Orchestral works

Author: 
Christopher Headington
Debussy, Ravel - AbbadoDebussy, Ravel - Abbado

Orchestral works

  • Nocturnes
  • Daphnis et Chloé Suites, Suite No. 2
  • Pavane pour une infante défunte
  • (Le) Poème de l'extase

I acquired the Debussy/Ravel part of this issue in 1971 on the recommendation of RL (oddly for a single disc, the LP was packaged in a box) and have valued both the interpretation and the fine orchestral and the choral work from the Boston musicians. These qualities remain, but I am much less happy with this CD version. The dynamic level has been raised and the sound roughens in forte, even as early as the fig. 4 chords in ''Nuages'', while the big passages of ''Fetes'' and Daphnis et Chloe are brash. Some sort of close-miking technique always highlighted wind and percussion, but CD now exposes some most distracting noises emanating perhaps from this quarter—taps, creaks, and even something that sounds like a cough (for examples, listen around the five-minute mark in Daphnis or for that matter the ten-minute one in the Scriabin) while the loud breath intakes in bars 2 and (especially) 5 of the Pavane, presumably from the solo horn, are now disturbing where they had been only just noticeable on the LP. Some of Abbado's tempos too now seem less convincing: for example, he is rather quick in the ''Lever du jour'' of Daphnis and slowish in the Pavane—and even slower in the last statement of its main theme.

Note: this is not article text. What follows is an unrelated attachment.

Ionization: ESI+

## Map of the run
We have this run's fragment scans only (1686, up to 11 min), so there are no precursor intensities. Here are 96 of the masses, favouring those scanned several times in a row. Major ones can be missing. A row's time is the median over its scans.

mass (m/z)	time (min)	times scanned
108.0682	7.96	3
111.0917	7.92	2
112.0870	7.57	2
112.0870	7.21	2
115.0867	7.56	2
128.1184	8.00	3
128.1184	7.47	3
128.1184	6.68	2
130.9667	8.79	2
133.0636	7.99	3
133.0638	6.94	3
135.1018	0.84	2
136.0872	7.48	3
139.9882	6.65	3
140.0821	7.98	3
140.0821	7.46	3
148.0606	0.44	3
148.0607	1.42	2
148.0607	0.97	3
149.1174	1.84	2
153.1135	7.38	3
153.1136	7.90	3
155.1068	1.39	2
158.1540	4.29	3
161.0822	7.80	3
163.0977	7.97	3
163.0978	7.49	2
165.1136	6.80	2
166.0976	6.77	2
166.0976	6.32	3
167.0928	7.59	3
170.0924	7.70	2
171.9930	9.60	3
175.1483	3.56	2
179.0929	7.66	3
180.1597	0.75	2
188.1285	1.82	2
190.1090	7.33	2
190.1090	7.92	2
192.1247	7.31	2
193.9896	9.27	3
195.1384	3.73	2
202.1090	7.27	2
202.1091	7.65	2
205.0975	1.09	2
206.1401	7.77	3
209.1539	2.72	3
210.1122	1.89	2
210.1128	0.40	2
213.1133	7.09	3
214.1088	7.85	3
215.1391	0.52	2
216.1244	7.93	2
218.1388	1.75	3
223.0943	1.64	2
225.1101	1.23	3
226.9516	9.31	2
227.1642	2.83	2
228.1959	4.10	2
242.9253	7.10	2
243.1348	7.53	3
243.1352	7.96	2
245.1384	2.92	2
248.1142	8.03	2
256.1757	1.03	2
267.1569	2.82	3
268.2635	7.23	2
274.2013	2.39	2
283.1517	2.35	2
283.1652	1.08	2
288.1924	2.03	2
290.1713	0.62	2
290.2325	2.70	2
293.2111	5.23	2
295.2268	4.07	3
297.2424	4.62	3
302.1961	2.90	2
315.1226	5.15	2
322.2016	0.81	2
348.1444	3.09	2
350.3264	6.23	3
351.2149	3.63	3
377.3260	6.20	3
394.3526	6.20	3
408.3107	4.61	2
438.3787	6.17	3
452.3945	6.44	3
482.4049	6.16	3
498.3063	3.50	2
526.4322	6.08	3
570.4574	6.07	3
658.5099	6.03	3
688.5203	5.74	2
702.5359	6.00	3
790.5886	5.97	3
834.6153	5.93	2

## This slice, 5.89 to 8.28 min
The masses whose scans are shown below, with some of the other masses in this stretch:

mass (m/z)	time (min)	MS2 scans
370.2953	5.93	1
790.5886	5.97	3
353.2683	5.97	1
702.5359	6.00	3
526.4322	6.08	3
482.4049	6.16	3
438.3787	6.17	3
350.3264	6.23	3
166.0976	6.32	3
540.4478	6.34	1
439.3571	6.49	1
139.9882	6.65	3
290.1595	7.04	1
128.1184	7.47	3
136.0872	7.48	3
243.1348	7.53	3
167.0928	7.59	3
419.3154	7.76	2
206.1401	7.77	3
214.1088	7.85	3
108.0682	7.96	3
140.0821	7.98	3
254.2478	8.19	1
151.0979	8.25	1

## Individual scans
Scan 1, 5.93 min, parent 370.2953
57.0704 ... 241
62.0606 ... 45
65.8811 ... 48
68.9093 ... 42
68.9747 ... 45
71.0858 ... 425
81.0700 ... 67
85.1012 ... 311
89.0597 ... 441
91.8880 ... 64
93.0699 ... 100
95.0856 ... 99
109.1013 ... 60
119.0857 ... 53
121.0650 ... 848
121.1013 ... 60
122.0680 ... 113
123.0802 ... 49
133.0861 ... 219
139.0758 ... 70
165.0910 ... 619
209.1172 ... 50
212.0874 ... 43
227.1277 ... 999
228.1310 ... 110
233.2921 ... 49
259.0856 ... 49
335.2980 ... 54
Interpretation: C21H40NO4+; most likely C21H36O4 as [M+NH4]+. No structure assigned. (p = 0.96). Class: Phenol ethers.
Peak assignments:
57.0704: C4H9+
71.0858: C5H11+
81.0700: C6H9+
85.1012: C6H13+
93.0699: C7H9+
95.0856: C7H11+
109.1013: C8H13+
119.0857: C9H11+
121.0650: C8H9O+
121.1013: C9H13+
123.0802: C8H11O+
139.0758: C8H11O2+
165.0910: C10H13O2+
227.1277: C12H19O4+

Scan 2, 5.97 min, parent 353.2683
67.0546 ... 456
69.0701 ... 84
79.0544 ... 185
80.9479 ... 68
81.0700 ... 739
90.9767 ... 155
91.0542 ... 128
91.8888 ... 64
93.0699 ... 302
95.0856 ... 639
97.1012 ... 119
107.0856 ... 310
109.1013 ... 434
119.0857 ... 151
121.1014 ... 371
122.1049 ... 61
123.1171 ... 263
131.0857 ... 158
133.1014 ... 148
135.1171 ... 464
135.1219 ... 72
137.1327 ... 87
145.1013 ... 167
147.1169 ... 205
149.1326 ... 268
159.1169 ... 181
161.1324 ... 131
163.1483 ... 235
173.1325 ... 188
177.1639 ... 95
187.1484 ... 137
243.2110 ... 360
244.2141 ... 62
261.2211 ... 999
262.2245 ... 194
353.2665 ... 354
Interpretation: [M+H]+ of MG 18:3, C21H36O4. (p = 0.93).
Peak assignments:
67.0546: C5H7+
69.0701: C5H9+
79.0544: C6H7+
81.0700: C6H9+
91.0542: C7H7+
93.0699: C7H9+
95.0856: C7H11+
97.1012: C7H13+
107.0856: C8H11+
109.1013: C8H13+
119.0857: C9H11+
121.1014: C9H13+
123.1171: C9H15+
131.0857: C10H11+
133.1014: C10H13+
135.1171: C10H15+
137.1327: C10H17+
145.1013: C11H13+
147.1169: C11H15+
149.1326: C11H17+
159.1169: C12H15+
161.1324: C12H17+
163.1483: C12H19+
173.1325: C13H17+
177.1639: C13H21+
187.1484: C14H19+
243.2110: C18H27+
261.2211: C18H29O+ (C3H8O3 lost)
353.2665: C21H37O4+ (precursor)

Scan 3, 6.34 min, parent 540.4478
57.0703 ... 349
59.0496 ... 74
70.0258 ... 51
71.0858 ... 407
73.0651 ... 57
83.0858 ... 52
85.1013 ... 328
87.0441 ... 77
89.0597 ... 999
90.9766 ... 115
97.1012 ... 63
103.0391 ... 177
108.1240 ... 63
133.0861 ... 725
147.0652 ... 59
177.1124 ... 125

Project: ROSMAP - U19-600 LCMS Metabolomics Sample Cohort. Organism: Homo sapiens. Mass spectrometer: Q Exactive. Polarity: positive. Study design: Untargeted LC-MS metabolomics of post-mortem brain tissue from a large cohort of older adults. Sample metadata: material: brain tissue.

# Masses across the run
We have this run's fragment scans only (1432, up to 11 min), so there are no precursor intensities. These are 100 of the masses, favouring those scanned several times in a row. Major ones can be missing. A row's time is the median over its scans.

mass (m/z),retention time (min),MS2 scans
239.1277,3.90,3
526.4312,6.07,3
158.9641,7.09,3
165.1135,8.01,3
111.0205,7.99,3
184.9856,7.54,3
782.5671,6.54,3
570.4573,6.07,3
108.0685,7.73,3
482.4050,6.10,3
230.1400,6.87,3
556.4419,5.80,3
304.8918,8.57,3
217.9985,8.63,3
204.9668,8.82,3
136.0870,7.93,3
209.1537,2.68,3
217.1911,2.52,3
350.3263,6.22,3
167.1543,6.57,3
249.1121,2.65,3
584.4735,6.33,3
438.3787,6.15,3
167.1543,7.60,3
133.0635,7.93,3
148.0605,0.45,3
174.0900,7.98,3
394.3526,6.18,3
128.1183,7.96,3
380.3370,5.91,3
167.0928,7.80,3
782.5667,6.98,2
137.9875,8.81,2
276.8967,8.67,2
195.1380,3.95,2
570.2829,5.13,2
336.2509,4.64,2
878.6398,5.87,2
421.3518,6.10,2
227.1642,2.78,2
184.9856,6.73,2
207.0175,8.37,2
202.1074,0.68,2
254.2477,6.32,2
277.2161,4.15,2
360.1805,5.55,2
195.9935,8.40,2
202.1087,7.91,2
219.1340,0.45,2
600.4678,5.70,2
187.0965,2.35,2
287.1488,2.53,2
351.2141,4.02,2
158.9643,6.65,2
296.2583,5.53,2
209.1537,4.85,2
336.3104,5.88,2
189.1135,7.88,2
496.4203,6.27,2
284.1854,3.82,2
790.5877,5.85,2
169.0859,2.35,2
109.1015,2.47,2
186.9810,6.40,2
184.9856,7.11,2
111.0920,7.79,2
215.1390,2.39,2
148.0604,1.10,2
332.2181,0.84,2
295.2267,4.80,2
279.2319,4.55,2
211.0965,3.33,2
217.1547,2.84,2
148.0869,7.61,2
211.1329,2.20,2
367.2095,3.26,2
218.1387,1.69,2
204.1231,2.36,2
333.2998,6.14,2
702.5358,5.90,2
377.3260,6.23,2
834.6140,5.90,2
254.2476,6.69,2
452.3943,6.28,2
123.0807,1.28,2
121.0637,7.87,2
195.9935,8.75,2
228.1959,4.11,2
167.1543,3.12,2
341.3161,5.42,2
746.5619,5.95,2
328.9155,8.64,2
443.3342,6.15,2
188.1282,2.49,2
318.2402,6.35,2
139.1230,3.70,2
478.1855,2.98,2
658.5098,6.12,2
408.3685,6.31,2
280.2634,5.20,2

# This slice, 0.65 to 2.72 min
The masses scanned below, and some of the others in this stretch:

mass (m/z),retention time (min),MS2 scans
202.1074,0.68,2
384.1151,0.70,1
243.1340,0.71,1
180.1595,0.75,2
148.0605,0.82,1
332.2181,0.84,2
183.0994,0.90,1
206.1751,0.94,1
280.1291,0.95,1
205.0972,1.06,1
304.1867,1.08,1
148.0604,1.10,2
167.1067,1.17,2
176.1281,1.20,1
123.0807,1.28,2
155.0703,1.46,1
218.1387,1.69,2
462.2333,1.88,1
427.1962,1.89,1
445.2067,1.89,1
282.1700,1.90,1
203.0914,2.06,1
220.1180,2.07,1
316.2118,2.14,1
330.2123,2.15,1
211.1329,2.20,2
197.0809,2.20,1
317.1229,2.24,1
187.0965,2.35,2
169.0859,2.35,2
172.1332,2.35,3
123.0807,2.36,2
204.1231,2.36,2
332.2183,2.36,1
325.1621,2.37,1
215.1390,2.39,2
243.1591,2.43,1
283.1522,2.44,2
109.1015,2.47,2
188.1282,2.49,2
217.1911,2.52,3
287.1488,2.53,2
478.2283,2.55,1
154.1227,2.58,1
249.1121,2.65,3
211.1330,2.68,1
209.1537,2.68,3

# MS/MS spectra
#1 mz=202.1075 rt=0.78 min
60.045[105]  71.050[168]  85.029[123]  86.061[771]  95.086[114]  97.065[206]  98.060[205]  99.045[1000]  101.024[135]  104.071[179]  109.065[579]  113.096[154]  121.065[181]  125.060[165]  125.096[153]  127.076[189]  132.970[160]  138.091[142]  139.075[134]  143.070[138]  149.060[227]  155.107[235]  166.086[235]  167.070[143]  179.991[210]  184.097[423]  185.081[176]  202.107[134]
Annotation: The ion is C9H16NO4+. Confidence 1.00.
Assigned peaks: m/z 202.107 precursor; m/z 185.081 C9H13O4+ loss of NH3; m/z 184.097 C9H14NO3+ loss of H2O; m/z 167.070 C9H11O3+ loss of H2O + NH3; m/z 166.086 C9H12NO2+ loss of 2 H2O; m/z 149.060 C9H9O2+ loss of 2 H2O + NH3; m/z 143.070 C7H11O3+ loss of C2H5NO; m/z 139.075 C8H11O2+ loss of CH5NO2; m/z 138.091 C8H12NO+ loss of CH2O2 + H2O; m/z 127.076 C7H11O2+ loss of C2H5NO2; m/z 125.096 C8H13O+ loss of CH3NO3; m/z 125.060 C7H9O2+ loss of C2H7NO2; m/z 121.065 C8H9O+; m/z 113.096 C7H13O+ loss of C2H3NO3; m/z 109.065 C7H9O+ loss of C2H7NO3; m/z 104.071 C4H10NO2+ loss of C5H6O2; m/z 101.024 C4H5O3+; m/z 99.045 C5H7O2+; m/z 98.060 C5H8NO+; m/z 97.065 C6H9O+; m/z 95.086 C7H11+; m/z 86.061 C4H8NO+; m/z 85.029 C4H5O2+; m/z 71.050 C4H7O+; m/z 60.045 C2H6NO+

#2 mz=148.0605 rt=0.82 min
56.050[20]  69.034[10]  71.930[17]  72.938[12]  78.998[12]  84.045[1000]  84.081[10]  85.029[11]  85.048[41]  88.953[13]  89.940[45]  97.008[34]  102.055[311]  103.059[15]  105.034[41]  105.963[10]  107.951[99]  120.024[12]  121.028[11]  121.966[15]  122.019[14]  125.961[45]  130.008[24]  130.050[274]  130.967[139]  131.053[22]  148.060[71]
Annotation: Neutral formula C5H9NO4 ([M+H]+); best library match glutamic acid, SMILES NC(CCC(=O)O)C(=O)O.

The Scriabin is played with energy and some subtlety and brings the issue to a generous length (nearly 70 minutes), but the coarse sound detracts considerably from pleasure in a work which in any case piles Pelion on Ossa rather uncomfortably. In short, this is an uncompetitive, dated-sounding issue. For a version of the Debussy Nocturnes, either Davis (Philips) or Previn (EMI) is preferable, but Davis is a little understated (with a rather tame ''Sirenes'') and lacking in sonic bloom compared with the still more recent EMI version: here Previn brings both subtlety and impact to the music and the sound is excellent. True, Abbado's 1970 ''Sirenes'' did swirl rather splendidly, looking forward to La mer, but Previn's (here the Ambrosian Chorus) have more beauty and danger. As for the Ravel, most people today will surely prefer to acquire the complete ballet, say in Dutoit's Decca version (CD 400 055-2DH, 3/83), rather than just its latter third?'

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